Apple: The U.S. Congress, not the courts, must decide iPhone access fight

“Apple Inc. will tell a federal judge this week in legal papers that its fight with the FBI over accessing a locked and encrypted iPhone should be kicked to Congress, rather than decided by courts,” Tami Abdollah reports for The Associated Press. “Apple’s effort would move the contentious policy debate between digital privacy rights and national security interests to Congress, where Apple — one of the world’s most respected technology companies — wields considerably more influence. Apple spent nearly $5 million lobbying Congress last year, mostly on tax and copyright issues. Key lawmakers have been openly divided about whether the government’s demands in the case go too far.”

“A lead attorney for Apple, Theodore J. Boutrous Jr., previewed for the AP some of the company’s upcoming arguments in the case.,” Abdollah reports. “‘The government is really seeking to push the courts to do what they haven’t been able to persuade Congress to do,’ Boutrous said in an AP interview. ‘That’s to give it more broad, sweeping authority to help the Department of Justice hack into devices, to have a backdoor into devices, and the law simply does not provide that authority.'”

“The White House spokesman, Josh Earnest, this week disputed that Congress should settle the issue and called the government’s request narrow. Earnest said the magistrate judge ‘came down in favor of our law enforcement’ after evaluating arguments by Apple and the FBI,” Abdollah reports. “‘Sending complicated things to Congress is often not the surest way to get a quick answer,’ Earnest said. ‘In fact, even asking some of the most basic questions of Congress sometimes does not ensure a quick answer.'”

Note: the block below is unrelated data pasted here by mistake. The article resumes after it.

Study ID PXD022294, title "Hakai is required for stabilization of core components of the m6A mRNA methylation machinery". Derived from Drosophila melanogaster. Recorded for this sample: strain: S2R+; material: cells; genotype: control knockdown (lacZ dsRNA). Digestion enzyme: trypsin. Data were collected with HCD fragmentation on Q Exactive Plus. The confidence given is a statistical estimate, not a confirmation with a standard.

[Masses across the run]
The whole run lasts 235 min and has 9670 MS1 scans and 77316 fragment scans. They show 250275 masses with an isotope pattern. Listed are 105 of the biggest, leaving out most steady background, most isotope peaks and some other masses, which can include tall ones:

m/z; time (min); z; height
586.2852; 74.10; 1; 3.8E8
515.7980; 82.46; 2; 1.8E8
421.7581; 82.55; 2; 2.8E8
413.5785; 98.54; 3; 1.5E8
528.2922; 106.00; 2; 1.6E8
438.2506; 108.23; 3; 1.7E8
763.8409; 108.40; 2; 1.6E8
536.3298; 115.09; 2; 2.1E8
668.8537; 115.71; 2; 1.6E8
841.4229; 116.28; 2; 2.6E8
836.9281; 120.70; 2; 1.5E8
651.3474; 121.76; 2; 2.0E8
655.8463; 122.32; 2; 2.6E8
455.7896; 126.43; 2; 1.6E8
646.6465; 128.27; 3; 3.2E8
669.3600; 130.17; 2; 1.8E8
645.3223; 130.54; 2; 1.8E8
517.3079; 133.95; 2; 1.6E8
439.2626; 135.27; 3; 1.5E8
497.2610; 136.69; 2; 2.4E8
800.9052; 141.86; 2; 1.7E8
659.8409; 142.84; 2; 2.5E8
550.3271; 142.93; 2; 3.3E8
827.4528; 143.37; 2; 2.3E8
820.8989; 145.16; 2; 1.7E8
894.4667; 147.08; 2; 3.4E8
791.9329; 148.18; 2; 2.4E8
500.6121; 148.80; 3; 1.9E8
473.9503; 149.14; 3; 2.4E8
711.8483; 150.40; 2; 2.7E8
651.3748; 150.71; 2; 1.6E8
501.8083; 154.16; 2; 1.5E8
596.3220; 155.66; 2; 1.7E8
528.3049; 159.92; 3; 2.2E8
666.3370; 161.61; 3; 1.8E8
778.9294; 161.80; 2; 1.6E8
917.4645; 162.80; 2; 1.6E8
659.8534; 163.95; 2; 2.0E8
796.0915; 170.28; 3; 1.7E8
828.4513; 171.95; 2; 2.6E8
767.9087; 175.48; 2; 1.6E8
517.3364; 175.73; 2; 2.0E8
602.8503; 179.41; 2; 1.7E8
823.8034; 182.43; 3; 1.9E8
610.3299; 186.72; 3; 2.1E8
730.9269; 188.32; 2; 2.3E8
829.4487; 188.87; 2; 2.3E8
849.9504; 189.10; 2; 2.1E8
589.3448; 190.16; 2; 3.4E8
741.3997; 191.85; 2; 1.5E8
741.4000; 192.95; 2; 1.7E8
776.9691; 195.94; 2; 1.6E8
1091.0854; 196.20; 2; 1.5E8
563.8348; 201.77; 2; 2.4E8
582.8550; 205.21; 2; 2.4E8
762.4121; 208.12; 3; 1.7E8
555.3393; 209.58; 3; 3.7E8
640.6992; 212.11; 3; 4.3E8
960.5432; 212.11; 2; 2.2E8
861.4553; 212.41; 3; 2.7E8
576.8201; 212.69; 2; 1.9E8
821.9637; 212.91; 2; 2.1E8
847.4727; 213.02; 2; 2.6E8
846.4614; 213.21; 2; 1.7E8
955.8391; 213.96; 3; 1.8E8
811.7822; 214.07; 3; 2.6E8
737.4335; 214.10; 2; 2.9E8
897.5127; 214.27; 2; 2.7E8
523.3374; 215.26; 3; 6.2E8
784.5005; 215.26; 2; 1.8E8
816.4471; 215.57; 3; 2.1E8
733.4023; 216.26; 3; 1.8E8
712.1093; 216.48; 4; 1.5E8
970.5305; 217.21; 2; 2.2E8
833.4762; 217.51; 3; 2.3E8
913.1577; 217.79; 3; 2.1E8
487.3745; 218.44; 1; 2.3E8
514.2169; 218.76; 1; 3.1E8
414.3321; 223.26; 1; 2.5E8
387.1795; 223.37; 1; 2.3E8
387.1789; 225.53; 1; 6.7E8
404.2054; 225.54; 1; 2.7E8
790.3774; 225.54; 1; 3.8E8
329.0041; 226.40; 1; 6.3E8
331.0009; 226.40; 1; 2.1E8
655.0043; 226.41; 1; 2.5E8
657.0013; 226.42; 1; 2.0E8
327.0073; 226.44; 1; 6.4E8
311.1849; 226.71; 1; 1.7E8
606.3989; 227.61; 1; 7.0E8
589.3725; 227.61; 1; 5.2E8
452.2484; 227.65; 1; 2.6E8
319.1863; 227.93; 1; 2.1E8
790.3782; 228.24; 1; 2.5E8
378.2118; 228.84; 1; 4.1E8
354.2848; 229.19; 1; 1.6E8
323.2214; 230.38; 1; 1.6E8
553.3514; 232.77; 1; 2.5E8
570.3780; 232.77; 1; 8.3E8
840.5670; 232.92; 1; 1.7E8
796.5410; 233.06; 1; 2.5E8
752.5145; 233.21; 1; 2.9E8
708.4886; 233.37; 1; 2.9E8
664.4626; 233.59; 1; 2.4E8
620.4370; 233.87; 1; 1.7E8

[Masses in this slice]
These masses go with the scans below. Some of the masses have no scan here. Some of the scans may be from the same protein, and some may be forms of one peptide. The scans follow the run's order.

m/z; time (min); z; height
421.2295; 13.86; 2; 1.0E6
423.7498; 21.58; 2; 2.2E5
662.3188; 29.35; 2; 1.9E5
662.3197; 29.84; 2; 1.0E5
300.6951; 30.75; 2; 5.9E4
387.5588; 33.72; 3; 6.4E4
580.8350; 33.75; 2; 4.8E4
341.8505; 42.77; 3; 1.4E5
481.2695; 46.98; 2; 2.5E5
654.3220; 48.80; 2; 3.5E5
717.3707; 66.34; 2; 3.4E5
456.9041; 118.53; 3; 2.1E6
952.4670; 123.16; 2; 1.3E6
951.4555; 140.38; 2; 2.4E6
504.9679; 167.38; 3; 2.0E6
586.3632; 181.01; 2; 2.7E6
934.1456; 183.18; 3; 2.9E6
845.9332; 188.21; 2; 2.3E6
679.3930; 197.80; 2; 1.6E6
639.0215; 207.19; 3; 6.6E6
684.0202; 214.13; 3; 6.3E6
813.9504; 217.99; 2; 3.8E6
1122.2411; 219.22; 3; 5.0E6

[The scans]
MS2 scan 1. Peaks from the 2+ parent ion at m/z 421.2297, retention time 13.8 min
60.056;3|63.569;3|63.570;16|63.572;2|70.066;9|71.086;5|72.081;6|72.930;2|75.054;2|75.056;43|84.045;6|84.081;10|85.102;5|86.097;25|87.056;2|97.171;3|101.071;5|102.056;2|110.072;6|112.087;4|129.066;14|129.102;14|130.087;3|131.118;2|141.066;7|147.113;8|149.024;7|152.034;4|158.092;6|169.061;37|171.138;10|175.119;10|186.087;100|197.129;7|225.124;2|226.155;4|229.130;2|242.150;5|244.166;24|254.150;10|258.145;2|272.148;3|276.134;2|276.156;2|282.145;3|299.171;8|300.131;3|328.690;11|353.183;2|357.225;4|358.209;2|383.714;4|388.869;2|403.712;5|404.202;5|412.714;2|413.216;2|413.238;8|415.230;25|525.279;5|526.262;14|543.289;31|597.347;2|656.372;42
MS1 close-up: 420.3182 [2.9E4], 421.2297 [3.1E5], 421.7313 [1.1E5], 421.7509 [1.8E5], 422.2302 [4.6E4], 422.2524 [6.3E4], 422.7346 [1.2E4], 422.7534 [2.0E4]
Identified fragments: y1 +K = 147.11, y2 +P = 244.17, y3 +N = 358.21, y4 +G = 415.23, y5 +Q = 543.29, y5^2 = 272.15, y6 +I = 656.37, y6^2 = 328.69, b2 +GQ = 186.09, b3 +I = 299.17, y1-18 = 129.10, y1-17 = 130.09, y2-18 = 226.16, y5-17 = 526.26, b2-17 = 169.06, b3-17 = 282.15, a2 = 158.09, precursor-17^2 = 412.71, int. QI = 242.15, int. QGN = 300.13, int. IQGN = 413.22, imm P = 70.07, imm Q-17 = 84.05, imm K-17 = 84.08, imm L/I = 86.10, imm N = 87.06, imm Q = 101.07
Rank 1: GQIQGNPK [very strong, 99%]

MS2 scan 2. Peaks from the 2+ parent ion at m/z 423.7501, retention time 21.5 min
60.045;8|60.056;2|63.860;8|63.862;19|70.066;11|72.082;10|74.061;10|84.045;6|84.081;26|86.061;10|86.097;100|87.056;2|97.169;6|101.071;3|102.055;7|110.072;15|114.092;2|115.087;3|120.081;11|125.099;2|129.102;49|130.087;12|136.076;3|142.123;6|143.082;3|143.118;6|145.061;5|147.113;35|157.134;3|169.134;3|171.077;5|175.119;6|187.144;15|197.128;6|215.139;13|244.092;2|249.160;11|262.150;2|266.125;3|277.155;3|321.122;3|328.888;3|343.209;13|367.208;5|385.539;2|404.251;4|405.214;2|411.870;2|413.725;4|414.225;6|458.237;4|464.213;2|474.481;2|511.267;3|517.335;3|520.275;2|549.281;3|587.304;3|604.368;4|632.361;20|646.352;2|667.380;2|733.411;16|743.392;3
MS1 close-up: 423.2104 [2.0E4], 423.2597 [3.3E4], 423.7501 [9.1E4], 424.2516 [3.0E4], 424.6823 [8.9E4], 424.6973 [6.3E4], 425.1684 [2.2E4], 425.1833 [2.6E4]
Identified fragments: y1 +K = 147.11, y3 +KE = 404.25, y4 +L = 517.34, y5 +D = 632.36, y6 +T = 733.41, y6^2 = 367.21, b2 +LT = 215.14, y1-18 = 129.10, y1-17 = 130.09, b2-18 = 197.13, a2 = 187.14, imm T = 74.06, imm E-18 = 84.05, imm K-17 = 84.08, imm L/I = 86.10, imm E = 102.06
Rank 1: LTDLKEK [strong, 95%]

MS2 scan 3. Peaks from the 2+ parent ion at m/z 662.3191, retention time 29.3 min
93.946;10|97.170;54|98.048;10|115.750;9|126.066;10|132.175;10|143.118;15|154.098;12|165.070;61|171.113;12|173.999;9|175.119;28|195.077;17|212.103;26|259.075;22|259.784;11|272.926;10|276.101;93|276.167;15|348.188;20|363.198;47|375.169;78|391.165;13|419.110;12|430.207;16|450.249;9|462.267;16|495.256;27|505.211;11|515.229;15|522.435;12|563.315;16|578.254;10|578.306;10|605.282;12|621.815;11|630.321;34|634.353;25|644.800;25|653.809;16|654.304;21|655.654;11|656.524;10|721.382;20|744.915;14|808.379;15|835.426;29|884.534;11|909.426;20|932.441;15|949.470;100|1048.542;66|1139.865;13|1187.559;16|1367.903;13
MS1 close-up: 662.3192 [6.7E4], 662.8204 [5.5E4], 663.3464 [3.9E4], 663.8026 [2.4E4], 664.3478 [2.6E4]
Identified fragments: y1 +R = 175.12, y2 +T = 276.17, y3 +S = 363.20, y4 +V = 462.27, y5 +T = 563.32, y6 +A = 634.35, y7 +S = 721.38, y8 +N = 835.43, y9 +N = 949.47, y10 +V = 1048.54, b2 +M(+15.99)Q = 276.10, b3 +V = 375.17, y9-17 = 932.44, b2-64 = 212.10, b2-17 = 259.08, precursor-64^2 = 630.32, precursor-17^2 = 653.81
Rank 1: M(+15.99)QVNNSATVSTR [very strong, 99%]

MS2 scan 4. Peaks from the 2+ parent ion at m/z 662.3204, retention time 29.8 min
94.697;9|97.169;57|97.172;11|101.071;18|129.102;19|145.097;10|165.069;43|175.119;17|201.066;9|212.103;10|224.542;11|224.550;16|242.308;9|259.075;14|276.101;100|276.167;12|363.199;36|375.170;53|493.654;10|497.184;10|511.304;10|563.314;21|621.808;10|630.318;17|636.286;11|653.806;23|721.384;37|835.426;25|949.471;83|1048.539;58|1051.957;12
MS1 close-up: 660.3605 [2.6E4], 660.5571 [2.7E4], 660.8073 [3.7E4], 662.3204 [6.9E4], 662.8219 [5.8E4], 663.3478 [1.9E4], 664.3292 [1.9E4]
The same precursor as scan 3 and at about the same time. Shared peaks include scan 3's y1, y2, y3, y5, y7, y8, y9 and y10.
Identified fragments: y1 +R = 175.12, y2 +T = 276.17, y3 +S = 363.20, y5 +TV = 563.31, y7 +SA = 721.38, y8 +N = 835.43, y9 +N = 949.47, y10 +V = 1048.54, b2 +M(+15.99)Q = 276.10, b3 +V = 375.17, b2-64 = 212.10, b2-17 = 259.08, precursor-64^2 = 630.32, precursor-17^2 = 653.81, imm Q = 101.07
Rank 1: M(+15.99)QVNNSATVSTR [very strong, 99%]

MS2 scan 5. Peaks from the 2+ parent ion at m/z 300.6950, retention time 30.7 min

“The U.S. has used the All Writs Act at least three times — most recently in 1980 — to compel a phone company to provide a list of dialed numbers, but in those cases the technology and tools already existed, said Jennifer Granick, an attorney and director of civil liberties and the Stanford Center for Internet and Society,” Abdollah reports. “‘This is a terrorism investigation that’s solved. We know who did it,’ Granick said. ‘What happens so often is we do something that’s justified for terrorism, but it’s going to get used in regular, run-of-the-mill cases.'”

Read more in the full article here.

MacDailyNews Take: One of the main aims of Islamic terrorism is to erode the freedoms of U.S. citizens, thereby implicitly, if not explicitly, destroying the U.S. as we know it.

If you back the U.S. government in this case, then you back the terrorists.

Apple’s fight with U.S. could speed development of devices impervious to government intrusion – February 24, 2016
Apple to argue that FBI court order violates its free-speech rights – February 24, 2016
Apple, the U.S. government, and security – February 24, 2016
Congressman Ted Lieu asks FBI to drop demand that Apple hack iPhones – February 23, 2016
In the fight to hack iPhones, the U.S. government has more to lose than Apple – February 23, 2016
Here are the 12 other cases where the U.S. government has demanded Apple help it hack into iPhones – February 23, 2016